The Boston Globe // Published June 23, 2022 // By Robert Knox
Quincy College is offering secondary school students a free summer program to learn about aquaculture — the practice of breeding, raising, and harvesting fish, shellfish, and aquatic plants.
Designed for students in grades 7 to 12, the weeklong “Aquaculture Camp” will introduce participants to the science of aquaculture through lab-based work in biology and field work performed on the Plymouth Bay coast.
Knowledge of aquaculture may prove to be a valuable career skill, said the course’s instructor, biology professor Michelle Abbott.
“There is an increasing demand for sustainable and environmentally safe sources of protein,” said Abbott, who lives in Pembroke.
Based on the college’s Plymouth campus at Cordage Park, the camp will begin on Friday, July 15, and after the weekend carry on from July 18 to 21. Hours are 9 a.m. to 2 p.m. except on July 18, when students will go on a field trip to Cape Cod from 9 a.m. to 4 p.m.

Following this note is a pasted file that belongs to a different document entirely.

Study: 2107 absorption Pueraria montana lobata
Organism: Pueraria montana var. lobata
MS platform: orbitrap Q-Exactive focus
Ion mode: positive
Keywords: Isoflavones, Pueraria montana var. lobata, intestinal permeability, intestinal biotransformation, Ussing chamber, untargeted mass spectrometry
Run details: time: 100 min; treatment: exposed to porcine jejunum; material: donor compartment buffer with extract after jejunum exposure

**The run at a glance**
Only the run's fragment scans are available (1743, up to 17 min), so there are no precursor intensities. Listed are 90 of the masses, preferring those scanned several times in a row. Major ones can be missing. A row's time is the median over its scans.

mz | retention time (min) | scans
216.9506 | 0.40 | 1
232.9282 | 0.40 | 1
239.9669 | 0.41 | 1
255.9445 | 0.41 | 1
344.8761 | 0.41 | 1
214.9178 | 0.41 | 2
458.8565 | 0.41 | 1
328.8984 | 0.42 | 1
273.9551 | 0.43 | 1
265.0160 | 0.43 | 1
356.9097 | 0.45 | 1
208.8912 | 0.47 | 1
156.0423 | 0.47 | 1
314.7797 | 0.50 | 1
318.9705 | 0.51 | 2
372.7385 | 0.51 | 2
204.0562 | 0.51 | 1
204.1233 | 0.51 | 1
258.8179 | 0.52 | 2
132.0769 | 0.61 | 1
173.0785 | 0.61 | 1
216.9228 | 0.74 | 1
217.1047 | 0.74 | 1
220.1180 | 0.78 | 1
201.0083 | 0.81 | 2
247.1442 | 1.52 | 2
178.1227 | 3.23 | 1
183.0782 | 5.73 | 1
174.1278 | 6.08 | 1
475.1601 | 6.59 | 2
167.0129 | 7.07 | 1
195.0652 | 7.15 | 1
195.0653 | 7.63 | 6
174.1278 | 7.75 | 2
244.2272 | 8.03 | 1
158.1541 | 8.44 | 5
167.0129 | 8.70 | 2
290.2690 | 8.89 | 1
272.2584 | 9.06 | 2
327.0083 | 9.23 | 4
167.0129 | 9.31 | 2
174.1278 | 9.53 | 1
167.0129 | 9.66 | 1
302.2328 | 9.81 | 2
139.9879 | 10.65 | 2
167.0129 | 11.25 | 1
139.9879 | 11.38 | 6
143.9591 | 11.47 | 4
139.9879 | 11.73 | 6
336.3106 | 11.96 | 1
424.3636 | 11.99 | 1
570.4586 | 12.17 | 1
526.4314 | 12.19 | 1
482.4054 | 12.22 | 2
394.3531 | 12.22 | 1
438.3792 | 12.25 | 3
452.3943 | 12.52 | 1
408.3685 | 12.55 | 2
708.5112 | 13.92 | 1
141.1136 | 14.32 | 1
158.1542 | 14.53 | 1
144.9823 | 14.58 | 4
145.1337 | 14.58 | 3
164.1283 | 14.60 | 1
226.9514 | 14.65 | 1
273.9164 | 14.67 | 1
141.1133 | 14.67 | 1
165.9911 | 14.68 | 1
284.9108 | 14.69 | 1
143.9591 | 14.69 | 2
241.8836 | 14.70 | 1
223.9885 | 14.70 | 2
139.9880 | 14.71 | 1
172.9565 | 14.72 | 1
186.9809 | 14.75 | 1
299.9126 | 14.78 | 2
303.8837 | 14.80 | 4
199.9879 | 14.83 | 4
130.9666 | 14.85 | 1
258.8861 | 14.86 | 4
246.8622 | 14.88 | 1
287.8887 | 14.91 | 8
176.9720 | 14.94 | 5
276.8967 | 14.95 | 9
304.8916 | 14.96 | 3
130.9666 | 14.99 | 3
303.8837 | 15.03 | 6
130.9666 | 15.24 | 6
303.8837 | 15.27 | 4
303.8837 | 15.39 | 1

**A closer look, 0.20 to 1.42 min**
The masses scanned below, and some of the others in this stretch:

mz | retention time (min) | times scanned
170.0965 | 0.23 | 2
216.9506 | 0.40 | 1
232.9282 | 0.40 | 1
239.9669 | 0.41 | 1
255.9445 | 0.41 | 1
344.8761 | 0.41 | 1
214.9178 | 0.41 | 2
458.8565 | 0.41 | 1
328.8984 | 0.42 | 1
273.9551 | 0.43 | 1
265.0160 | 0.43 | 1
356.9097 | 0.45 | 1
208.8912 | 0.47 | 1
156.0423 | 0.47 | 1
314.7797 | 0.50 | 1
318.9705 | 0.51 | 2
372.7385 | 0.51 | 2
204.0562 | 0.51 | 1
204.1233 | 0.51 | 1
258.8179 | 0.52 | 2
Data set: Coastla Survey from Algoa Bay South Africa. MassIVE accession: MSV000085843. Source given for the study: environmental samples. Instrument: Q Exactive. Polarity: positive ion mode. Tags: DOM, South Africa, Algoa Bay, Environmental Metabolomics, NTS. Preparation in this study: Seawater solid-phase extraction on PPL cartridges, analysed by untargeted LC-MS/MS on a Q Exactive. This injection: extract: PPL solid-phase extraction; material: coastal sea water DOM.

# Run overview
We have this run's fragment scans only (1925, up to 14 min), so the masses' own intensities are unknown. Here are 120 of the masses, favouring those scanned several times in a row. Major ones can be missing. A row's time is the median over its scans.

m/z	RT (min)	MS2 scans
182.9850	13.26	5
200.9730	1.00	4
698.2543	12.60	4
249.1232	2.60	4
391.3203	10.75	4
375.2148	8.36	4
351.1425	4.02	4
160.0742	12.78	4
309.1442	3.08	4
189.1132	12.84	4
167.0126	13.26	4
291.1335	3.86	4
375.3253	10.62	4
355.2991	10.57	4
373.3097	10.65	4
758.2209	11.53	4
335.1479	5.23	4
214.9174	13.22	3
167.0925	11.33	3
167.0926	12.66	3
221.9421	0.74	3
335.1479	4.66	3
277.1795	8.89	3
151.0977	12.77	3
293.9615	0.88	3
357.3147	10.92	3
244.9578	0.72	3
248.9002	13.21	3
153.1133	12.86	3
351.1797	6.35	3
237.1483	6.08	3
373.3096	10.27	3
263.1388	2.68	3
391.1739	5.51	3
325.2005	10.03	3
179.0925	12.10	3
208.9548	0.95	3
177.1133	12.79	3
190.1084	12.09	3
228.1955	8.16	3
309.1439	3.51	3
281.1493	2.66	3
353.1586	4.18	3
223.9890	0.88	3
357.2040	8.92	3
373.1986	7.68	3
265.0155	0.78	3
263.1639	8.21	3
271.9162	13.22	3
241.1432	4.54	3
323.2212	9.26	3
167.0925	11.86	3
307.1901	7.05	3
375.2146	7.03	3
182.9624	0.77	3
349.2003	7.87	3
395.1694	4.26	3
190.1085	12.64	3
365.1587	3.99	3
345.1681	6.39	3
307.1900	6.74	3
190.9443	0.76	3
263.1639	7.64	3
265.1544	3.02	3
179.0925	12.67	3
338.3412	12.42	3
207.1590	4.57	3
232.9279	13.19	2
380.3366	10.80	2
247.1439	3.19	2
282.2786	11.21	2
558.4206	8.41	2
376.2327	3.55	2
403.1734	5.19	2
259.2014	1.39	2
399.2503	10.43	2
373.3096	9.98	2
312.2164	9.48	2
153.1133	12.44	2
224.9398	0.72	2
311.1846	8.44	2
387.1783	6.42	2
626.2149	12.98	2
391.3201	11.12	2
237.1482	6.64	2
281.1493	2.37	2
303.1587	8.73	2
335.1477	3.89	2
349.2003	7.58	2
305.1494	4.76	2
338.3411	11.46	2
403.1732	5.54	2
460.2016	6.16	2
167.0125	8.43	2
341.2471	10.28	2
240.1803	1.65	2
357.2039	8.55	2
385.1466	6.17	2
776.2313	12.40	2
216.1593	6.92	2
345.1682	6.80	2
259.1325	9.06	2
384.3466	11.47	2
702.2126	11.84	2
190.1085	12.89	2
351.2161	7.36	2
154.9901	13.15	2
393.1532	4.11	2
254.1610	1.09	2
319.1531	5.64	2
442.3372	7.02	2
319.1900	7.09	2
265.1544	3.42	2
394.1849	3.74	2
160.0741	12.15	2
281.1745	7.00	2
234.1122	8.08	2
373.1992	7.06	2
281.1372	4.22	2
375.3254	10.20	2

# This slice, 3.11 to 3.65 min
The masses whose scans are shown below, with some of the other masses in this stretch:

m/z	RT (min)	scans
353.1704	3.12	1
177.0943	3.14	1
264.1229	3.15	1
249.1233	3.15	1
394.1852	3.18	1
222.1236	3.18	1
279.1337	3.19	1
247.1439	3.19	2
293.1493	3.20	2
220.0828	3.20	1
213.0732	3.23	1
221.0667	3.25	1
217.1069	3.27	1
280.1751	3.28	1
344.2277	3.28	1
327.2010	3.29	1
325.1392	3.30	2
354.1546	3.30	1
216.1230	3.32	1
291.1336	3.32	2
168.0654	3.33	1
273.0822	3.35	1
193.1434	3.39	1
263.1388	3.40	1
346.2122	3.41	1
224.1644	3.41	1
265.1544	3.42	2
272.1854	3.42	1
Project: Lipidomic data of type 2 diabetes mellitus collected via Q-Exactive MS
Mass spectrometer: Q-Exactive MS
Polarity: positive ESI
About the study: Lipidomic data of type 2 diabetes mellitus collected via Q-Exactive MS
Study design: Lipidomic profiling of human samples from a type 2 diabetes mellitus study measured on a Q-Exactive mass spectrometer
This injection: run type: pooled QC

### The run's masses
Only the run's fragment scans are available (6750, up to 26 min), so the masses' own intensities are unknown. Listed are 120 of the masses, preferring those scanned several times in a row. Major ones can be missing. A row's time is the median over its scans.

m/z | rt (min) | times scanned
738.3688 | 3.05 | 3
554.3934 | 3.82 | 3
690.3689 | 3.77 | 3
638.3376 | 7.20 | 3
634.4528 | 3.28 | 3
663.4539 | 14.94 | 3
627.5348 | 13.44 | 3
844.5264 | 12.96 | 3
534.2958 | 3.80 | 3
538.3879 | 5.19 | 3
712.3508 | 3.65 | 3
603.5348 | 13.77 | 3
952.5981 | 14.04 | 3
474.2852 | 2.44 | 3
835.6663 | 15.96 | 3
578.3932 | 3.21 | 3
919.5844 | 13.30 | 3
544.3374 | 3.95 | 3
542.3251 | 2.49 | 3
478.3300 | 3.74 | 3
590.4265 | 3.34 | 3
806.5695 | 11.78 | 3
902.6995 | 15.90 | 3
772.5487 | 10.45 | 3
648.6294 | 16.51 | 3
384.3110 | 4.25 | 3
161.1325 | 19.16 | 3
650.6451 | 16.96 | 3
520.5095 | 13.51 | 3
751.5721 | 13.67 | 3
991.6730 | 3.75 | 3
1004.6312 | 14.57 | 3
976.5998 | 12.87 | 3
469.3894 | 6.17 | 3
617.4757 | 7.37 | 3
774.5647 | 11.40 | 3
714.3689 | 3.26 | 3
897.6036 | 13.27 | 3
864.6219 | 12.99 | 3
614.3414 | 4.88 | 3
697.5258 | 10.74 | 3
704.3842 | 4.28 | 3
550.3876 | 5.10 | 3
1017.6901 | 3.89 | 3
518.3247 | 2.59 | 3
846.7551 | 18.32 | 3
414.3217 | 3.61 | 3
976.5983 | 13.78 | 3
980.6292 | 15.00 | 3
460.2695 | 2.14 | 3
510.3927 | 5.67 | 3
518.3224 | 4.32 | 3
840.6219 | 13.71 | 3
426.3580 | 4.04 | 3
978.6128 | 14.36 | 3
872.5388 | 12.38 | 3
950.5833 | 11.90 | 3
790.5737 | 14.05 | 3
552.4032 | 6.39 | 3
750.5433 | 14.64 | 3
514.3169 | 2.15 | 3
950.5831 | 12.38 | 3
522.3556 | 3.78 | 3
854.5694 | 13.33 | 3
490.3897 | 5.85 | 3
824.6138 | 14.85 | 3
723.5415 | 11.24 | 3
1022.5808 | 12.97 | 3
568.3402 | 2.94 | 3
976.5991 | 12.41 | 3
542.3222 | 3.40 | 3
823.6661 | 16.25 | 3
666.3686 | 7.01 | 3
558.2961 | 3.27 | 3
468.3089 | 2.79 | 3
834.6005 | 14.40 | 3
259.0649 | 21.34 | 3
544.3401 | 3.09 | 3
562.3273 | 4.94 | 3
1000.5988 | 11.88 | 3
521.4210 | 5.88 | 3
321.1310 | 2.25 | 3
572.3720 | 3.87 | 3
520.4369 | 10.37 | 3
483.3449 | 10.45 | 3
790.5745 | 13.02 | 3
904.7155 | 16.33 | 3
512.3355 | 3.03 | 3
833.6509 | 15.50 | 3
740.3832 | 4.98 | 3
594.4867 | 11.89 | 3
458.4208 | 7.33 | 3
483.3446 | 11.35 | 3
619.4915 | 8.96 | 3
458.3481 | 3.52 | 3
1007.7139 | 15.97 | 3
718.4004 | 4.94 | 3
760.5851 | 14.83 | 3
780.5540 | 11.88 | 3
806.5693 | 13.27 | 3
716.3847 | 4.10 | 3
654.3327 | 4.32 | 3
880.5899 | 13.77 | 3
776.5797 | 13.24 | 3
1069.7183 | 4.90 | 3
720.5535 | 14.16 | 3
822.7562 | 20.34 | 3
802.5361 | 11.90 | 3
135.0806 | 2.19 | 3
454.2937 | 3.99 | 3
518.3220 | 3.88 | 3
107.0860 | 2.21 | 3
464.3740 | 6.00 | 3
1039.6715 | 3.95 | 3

During the field trip, Abbott said, the owner of Brewster Oysters “Eastside” sea farm, Brian Daley, “will explain his operation of raising oysters from smaller than fingernail size to adults, ready for market.”
The class will then visit the A.R.C. (Aquacultural Research Corporation) Shellfish Hatchery in Dennis.
“Students will be shown how they spawn oysters, clams, and other shellfish, grow and then distribute them to growers, distributors, chefs and reef-builders across the country,” Abbott said.
The free weeklong camp is sponsored by a grant from Farm Credit East, a nonprofit supporter of agricultural activity. It will be limited to 12 students. “The idea is to keep the cohort small so as to offer more individualized instruction,” said college spokesman Scott Pickard.
Pickard said that registration for the Aquaculture Class has just begun. To find out more or to register, contact Cathie Maloney, the Dean of the Plymouth campus, at email@example.com.
Abbott said that beyond the “how to” skills taught by the camp, the class teaches environmental lessons.
“Students are curious,” she said, “and my hope is as they realize we are all stewards of the environment they will continue to ask questions. Very soon they will be of voting age and will be asked to make decisions. I would like to see them use that curiosity to come up with ideas for environmentally safe and sustainable sources of food.”